• A calendar.
    • A watch or clock.

    Phone Personality:

    The telephone screening interview is a make-or-break proposition, your one chance to convince the interviewer that you are worth serious consideration.
    Voice reflects personality. A well-modulated, controlled voice communicates authority and heightens the verbal impact you want to make. The quality, pitch and tempo of your speech convey a certain attitude, energy level and enthusiasm. Enthusiasm and excitement are the biggest selling points a candidate can use when talking on the phone.
    Talk directly into the mouthpiece.  Hold the receiver approximately three inches from the mouth, not below your chin or above your nose. Speak in a relaxed, conversational style, as you would talk to someone in person.
    Avoid grasping the phone in a vise-like grip. This will add a note of stress, and your voice will communicate that uneasiness.Getting up and moving around introduces an element of action, which instills a relaxed, conversational manner and reduces fatigue.
    Pay attention to the interviewer’s voice patterns.  Does he/she speak slowly or rapidly? Try to match the cadence so that the conversation flows smoothly.  The average person speaks at a rate of 160 words per minute. Adjust your speaking rate, voice volume and phrasing to be more in rhythm with the interviewer.
    Be a conversationalist.  Listen carefully to get the big picture and to avoid saying something that indicates any momentary mental distraction. Allow the interviewer to complete questions. Do not finish his/her sentences or blurt out answers prematurely.
    Handle any trick questions in stride.  The interviewer may throw in several to test your alertness or mental keenness. Showing verbal adeptness is a sign of how quickly you can "think on your feet." Be cautious: the interviewer may say something that puzzles you or that you firmly disagree with. Show enough respect to voice your thoughts in a professional manner. A defensive posture or argumentative tone is the surest way to alienate the interviewer and eliminate your candidacy.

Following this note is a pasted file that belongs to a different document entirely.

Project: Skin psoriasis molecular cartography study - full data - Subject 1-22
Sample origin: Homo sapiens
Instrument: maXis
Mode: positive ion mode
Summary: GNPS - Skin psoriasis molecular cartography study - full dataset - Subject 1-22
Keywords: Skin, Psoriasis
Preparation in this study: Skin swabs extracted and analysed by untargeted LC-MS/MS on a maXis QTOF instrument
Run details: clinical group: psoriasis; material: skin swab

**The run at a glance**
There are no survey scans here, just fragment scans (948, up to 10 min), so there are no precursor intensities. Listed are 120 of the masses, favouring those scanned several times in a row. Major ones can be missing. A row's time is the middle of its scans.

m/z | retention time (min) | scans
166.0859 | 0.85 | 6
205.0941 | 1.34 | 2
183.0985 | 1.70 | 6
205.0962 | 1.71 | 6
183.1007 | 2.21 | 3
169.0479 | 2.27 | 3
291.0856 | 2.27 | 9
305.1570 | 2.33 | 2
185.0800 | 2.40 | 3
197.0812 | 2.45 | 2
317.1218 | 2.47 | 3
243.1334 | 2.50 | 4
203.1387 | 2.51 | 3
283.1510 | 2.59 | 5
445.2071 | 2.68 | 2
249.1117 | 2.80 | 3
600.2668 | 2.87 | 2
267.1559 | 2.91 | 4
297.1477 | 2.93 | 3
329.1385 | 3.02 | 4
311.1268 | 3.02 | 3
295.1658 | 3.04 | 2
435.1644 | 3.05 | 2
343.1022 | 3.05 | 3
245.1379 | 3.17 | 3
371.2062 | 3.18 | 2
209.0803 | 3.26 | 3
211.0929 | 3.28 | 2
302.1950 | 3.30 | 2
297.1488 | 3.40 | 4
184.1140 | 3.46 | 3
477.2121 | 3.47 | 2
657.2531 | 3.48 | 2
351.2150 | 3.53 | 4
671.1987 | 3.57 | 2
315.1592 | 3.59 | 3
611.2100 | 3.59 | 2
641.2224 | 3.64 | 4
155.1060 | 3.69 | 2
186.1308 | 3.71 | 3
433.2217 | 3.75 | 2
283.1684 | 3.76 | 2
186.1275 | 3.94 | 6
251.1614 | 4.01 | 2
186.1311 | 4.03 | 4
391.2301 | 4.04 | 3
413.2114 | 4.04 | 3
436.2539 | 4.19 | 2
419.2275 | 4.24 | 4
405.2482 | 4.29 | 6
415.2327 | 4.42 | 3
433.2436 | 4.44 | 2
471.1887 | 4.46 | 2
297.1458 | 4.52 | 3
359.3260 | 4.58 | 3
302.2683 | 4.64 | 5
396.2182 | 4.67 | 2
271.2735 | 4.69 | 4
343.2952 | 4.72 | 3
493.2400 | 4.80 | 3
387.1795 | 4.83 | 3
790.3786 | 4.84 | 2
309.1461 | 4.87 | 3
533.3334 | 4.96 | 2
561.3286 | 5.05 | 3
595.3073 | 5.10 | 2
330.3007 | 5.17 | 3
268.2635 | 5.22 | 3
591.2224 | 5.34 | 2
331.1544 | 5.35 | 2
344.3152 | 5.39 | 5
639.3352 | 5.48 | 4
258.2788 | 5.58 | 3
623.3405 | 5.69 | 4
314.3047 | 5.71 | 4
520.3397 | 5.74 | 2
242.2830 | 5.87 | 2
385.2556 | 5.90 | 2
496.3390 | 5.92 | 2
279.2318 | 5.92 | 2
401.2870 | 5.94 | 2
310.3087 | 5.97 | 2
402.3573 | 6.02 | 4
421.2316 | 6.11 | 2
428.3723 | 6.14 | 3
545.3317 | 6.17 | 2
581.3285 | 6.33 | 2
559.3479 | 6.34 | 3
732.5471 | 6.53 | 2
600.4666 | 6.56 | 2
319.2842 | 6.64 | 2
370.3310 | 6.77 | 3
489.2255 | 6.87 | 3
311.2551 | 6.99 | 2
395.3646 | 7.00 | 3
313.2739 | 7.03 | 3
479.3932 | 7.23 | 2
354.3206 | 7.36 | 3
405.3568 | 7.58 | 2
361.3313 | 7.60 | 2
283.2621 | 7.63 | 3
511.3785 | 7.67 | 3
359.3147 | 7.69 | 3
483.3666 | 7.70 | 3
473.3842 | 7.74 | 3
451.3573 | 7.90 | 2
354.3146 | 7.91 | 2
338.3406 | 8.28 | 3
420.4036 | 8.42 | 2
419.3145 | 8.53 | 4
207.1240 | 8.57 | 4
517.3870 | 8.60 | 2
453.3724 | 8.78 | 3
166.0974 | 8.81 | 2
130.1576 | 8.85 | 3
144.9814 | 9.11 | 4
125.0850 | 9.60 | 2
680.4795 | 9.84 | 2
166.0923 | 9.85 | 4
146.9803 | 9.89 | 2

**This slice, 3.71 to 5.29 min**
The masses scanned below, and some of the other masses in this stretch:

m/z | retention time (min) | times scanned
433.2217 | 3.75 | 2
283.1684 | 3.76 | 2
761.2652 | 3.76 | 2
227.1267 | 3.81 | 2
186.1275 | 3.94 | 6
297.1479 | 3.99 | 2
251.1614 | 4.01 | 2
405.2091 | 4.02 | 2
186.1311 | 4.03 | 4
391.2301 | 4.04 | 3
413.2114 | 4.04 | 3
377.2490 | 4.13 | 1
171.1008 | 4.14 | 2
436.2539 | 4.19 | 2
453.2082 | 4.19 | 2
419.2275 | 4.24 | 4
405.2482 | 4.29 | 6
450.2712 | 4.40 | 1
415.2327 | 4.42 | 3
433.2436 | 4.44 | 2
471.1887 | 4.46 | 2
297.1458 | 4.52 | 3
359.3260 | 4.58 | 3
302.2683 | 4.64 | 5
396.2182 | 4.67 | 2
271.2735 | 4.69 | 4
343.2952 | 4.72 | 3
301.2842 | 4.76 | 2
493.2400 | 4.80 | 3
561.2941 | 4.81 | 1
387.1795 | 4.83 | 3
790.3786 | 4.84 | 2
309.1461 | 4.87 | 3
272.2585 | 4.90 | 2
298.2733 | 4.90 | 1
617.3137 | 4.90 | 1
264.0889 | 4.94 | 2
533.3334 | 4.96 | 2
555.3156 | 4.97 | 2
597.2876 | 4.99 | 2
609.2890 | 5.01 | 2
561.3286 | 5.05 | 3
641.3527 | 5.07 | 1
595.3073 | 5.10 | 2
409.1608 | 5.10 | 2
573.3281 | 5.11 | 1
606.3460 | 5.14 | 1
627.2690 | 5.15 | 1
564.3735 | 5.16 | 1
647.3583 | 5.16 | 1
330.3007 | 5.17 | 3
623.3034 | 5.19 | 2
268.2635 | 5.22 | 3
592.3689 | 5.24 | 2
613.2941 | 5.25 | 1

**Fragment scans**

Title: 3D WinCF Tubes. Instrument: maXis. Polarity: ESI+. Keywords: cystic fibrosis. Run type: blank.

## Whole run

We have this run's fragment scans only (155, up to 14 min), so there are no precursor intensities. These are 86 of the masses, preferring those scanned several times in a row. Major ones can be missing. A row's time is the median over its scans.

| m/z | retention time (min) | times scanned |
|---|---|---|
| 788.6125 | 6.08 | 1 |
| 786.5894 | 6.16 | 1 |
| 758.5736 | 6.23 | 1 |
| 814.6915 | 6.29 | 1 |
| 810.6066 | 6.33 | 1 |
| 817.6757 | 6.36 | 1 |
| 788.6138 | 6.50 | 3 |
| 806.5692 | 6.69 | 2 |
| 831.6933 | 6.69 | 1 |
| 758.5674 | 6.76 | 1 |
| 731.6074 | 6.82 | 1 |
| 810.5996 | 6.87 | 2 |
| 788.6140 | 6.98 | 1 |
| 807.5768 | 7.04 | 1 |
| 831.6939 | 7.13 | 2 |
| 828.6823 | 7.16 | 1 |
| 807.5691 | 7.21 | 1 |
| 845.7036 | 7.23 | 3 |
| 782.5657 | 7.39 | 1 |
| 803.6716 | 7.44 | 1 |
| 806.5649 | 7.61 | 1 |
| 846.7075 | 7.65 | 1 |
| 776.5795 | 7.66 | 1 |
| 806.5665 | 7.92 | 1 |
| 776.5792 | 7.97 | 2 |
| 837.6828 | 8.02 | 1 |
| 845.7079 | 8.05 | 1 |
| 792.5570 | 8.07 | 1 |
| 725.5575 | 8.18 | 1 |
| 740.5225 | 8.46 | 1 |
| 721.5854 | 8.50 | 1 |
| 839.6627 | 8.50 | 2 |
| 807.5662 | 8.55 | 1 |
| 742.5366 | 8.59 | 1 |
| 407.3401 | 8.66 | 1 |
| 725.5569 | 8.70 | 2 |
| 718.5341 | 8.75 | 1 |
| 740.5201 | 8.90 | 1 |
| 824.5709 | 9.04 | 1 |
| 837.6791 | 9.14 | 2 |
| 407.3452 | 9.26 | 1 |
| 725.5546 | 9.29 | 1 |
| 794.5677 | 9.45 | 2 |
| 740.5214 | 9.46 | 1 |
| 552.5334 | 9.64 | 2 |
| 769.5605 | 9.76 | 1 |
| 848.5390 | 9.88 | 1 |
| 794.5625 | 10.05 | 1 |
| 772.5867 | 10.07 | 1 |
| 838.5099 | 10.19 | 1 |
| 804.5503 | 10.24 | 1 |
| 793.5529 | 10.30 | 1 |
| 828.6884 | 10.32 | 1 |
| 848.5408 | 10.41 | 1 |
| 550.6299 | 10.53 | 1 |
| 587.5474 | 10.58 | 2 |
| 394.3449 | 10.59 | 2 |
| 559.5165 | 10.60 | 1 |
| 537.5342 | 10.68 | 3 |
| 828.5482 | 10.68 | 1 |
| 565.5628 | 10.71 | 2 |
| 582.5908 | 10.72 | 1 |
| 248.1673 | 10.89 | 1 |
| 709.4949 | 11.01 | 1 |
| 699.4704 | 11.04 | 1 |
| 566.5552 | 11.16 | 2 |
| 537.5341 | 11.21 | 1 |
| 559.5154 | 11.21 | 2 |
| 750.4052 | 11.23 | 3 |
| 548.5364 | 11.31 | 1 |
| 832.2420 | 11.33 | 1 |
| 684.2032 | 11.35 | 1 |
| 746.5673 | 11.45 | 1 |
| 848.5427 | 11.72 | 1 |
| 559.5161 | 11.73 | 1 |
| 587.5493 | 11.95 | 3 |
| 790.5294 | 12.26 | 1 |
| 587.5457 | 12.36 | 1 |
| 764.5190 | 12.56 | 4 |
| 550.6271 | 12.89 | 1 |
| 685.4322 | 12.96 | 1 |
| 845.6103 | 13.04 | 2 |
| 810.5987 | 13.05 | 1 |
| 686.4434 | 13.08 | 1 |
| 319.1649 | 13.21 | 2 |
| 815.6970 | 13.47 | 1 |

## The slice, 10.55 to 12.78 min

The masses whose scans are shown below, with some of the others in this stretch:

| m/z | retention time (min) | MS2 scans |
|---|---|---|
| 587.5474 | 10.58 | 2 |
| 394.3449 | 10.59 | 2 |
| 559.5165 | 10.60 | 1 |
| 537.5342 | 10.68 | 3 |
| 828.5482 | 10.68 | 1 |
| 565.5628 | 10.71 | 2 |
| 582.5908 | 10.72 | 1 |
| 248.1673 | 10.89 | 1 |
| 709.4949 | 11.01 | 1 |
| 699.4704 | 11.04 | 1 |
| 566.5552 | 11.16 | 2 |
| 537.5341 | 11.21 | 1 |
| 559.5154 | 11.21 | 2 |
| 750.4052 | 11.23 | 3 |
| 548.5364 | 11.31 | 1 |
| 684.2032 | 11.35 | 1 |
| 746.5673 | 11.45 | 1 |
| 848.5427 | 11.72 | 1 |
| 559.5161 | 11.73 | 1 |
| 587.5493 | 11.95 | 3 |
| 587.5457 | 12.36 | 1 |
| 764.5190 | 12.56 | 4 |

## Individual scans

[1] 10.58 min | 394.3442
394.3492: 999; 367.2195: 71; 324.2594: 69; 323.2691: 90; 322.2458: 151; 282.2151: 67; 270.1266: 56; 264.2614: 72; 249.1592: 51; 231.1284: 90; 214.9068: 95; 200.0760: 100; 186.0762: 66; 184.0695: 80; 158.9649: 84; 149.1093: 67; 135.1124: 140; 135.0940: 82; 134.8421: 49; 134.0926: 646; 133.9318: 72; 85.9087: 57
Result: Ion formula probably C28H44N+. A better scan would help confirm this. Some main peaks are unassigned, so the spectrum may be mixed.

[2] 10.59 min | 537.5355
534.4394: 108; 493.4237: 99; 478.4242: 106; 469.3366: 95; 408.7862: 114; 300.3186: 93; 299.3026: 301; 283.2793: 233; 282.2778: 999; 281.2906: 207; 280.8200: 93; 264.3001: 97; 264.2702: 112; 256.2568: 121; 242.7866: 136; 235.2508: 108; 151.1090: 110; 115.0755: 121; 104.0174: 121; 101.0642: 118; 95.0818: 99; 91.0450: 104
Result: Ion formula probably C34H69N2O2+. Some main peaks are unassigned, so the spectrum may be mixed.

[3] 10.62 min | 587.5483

A Final Concern:

    The interviewer may ask you what salary range you're expecting, but don't introduce this subject yourself. It's best to mention that at this point you are not altogether certain what the job is really worth. Example: "I would feel more comfortable discussing a salary figure after meeting the key people I would be working with and knowing more about the position." If the interviewer continues to pressure you for a figure, specifically ask, "What salary range are you working within?" Chances are 50/50 that he/she will tell you.
    Respond by indicating that your desired salary is in that range (if that is correct). If the dollars are a little low, don't despair or defend what you feel you are worth. Tell the interviewer you’d like to discuss this with your MRI recruiter before committing yourself.
    As the conversation winds down, become less talkative and give more thought to what you say. Your final words will generally have greater impact and be remembered longer. Careful word choice and voice inflections will under-score the significance of your remarks.